||Includes reports for you and up to four colleges (if codes are provided when you register).
|Test option change
||You may add or remove the writing test through the late deadline in MyACT.
||Registration or test date change made during the late period.
||Includes making a Test Date Change or Test Center Change
|Score reports to 5th and 6th college choices
||Request online before the test date. Refundable on written request if you do not test.
|Additional Score Reports
||You can request additional score reports online after registration.
You can check the availability on the ACT website.
General Overview of ACT
1. English Section
The initial milestone on your path to mastering the ACT is the English section. This 45-minute, 75-question test assesses your grammar, usage, and reading comprehension skills. The section is divided into three parts, which test your ability to identify and correct errors in grammar, usage, and punctuation; your knowledge of grammar and usage rules; and your ability to focus and understand passages of text.
Mastering these skills and managing your time effectively are key to conquering this crucial aspect of the ACT. Practice answering questions by taking sample tests on ACT Website and using other resources.
2. Mathematics Section
Having known about the English section, the subsequent challenge in your ACT journey lies in the Mathematics section. With 60 multiple-choice questions in 60 minutes, you’ve only got a minute per question.
The Mathematics section of the ACT is a crucial and challenging segment. According to the ACT Description of the Math test, around 57%-60% of the content focuses on recent high school math, including algebra, geometry, and trigonometry. The remaining percentage includes modeling and complex problems that test your understanding and skills in the subject. Practicing both fundamental concepts and advanced problem-solving techniques will help you navigate this section successfully.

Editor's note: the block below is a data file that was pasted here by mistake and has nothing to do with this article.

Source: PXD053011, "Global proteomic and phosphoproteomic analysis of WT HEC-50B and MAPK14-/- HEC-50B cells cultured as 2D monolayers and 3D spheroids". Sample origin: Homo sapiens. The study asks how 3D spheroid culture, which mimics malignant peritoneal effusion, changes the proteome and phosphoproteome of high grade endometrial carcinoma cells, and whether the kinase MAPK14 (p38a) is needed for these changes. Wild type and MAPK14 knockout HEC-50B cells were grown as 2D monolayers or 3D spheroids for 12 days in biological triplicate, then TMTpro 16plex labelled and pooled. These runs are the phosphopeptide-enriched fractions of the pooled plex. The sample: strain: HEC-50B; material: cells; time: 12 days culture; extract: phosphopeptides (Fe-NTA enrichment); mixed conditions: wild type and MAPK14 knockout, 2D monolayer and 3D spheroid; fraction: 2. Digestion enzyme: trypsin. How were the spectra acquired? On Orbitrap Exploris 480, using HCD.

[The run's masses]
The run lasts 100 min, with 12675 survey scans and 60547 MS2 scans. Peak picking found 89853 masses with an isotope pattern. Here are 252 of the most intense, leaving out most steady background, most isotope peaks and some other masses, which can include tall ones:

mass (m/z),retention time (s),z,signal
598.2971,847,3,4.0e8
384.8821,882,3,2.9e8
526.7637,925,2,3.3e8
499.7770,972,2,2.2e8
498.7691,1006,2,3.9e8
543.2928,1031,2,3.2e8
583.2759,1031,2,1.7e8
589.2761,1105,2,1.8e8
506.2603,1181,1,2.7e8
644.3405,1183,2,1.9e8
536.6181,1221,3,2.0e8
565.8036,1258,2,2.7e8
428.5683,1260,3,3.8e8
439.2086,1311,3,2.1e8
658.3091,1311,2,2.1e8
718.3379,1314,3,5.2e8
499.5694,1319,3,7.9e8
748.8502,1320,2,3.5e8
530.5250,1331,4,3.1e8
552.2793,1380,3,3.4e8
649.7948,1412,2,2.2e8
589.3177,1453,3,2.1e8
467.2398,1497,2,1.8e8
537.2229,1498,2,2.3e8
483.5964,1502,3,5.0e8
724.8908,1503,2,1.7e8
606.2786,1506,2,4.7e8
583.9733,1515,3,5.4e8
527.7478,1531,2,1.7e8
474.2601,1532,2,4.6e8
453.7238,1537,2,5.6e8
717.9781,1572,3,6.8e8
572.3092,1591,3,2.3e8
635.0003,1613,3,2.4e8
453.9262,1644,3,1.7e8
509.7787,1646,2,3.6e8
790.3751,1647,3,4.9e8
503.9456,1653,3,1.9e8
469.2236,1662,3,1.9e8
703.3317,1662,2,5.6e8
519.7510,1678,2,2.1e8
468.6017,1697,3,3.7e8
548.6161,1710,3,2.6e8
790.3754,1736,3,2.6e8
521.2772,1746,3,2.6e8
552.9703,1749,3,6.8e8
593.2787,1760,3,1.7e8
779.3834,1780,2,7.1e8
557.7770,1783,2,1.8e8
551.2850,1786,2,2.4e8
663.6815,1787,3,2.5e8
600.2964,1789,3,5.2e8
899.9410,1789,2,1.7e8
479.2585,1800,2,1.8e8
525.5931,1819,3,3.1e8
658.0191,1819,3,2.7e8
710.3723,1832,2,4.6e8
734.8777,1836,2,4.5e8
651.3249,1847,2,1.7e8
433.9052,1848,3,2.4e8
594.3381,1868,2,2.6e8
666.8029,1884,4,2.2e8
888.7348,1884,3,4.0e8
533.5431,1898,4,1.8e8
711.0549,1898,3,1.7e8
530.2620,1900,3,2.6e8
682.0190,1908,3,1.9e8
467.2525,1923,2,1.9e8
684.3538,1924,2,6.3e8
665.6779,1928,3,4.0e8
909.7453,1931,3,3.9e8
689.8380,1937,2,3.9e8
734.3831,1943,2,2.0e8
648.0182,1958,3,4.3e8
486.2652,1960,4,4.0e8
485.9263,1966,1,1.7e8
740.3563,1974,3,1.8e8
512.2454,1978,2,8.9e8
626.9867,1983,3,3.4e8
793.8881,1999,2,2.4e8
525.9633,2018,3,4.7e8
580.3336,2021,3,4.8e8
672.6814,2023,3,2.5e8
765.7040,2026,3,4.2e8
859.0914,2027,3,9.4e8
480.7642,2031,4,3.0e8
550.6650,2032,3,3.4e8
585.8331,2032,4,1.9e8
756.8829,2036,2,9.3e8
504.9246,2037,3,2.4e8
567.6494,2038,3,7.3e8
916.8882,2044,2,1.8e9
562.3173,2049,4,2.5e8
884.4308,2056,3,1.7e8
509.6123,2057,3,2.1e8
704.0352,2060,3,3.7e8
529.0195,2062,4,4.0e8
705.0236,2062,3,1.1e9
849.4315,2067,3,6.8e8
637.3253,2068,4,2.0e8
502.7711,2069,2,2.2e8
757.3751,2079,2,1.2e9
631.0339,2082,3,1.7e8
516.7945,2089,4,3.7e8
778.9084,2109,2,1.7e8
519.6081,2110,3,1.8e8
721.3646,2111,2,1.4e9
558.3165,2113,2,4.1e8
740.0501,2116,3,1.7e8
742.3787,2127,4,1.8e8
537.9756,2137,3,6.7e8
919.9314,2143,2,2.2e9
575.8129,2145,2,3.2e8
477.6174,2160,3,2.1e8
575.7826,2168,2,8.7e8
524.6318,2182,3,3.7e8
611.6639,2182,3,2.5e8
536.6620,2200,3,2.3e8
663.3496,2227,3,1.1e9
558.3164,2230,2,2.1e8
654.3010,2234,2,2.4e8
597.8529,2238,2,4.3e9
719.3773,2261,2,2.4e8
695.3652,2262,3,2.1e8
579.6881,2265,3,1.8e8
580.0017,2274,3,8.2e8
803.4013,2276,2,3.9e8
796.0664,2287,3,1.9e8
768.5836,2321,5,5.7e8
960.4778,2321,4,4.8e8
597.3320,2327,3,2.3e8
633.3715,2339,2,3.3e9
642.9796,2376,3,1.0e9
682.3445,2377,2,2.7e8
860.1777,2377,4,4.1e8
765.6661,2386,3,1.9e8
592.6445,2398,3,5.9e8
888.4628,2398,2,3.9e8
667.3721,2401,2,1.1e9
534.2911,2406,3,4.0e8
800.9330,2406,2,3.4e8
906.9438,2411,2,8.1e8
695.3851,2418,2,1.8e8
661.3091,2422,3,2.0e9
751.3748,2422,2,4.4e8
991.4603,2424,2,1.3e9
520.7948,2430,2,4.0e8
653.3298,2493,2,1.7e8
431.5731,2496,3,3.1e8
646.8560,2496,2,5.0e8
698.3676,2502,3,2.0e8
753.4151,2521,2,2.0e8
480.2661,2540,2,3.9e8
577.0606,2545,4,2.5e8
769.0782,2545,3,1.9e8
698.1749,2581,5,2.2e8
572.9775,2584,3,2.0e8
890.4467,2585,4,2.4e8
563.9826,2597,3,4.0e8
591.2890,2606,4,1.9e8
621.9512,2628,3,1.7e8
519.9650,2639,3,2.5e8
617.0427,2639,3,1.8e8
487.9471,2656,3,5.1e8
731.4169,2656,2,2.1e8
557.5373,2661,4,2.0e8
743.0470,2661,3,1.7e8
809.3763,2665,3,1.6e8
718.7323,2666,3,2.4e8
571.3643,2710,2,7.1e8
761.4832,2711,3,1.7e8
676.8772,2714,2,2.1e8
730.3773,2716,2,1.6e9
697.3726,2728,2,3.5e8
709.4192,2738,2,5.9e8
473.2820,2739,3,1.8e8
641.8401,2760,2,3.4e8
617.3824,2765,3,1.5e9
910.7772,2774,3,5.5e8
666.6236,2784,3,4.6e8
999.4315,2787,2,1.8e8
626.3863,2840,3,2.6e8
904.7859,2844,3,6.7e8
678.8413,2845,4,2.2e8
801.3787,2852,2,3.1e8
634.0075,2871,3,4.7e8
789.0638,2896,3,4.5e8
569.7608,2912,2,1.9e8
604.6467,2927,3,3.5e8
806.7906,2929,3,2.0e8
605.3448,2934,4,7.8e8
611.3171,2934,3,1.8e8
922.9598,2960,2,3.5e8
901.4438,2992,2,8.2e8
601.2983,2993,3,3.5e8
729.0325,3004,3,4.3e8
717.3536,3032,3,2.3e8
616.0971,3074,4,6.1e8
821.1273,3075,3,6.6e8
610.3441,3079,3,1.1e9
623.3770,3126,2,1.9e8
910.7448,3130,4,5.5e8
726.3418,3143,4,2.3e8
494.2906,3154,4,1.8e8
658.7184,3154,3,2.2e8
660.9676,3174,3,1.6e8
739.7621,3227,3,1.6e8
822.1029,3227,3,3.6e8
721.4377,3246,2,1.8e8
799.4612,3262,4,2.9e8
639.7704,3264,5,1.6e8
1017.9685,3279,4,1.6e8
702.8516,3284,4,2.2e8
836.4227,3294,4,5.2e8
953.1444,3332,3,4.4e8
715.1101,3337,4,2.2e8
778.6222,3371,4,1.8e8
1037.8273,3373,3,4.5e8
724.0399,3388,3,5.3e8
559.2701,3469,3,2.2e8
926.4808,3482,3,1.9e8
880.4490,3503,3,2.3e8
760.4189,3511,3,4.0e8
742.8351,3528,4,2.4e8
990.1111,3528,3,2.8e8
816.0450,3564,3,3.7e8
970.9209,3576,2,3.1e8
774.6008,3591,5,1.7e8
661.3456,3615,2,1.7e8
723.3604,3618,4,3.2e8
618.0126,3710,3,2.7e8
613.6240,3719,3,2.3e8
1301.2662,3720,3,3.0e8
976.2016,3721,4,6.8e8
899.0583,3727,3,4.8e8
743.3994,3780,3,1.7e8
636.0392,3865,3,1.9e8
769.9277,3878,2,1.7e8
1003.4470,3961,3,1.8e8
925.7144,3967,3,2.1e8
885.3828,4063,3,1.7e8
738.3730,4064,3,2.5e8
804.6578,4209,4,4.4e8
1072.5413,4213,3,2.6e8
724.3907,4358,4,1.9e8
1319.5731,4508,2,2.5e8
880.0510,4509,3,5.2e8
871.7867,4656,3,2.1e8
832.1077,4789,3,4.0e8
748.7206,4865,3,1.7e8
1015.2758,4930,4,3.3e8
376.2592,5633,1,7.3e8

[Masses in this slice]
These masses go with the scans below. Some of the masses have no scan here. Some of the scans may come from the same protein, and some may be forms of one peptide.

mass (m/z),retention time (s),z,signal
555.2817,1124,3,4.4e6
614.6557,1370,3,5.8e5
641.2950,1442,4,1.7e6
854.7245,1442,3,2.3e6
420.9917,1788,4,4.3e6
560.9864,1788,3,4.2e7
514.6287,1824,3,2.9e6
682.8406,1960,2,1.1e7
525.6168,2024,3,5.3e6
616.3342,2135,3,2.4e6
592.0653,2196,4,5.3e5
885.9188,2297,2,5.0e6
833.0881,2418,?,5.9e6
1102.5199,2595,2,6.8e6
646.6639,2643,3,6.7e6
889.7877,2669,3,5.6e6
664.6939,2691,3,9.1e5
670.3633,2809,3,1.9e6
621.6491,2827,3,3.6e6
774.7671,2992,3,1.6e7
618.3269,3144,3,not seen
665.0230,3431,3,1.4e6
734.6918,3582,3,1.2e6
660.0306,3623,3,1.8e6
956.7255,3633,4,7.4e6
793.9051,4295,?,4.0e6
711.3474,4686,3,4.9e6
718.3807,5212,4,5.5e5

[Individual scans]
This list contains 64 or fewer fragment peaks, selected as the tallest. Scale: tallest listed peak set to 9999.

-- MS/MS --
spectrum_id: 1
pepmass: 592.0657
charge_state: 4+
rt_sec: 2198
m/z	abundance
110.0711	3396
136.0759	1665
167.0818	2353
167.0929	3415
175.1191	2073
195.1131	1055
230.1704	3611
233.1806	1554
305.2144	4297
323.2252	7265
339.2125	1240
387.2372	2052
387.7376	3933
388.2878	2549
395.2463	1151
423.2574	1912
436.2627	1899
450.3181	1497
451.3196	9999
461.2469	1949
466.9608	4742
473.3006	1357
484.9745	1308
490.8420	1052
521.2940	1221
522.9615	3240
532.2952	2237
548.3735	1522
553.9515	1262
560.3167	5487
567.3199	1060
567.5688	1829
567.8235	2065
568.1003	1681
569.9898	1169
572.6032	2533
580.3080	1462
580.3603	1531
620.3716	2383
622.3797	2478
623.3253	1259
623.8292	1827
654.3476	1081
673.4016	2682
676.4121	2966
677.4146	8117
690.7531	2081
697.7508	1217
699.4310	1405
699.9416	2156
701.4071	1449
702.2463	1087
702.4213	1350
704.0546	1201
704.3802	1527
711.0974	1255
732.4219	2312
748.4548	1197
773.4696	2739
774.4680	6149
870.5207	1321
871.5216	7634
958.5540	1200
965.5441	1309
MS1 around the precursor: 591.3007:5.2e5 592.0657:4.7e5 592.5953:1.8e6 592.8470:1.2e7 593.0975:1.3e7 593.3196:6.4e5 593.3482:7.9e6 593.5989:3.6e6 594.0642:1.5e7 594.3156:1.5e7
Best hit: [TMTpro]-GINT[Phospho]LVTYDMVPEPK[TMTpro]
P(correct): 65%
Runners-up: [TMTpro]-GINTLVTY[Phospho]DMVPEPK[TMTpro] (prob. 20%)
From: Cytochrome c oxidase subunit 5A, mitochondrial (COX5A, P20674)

3. Reading Section
With the long sections now complete, it is time to focus on the Reading section of the ACT. Comprising multiple parts, this 35-minute segment features both one long prose passage and shorter prose passages. The passages cover various subjects, from humanities to social sciences, natural sciences, and literary fiction.
These passages are designed to mirror the levels and types of texts commonly encountered in first-year college curricula. In total, you’ll tackle 40 multiple-choice questions, testing your reading comprehension and critical thinking skills. Swiftly grasping the main ideas, supporting evidence, and the author’s purpose is essential to excel.
4. Science Section
The Science section of the ACT is the fourth hurdle on your way to acing the ACT. With the time and number of questions similar to the Reading section, this segment evaluates your scientific reasoning and data analysis skills. It presents sets of scientific information in graphs, tables, and passages for you to analyze and draw conclusions.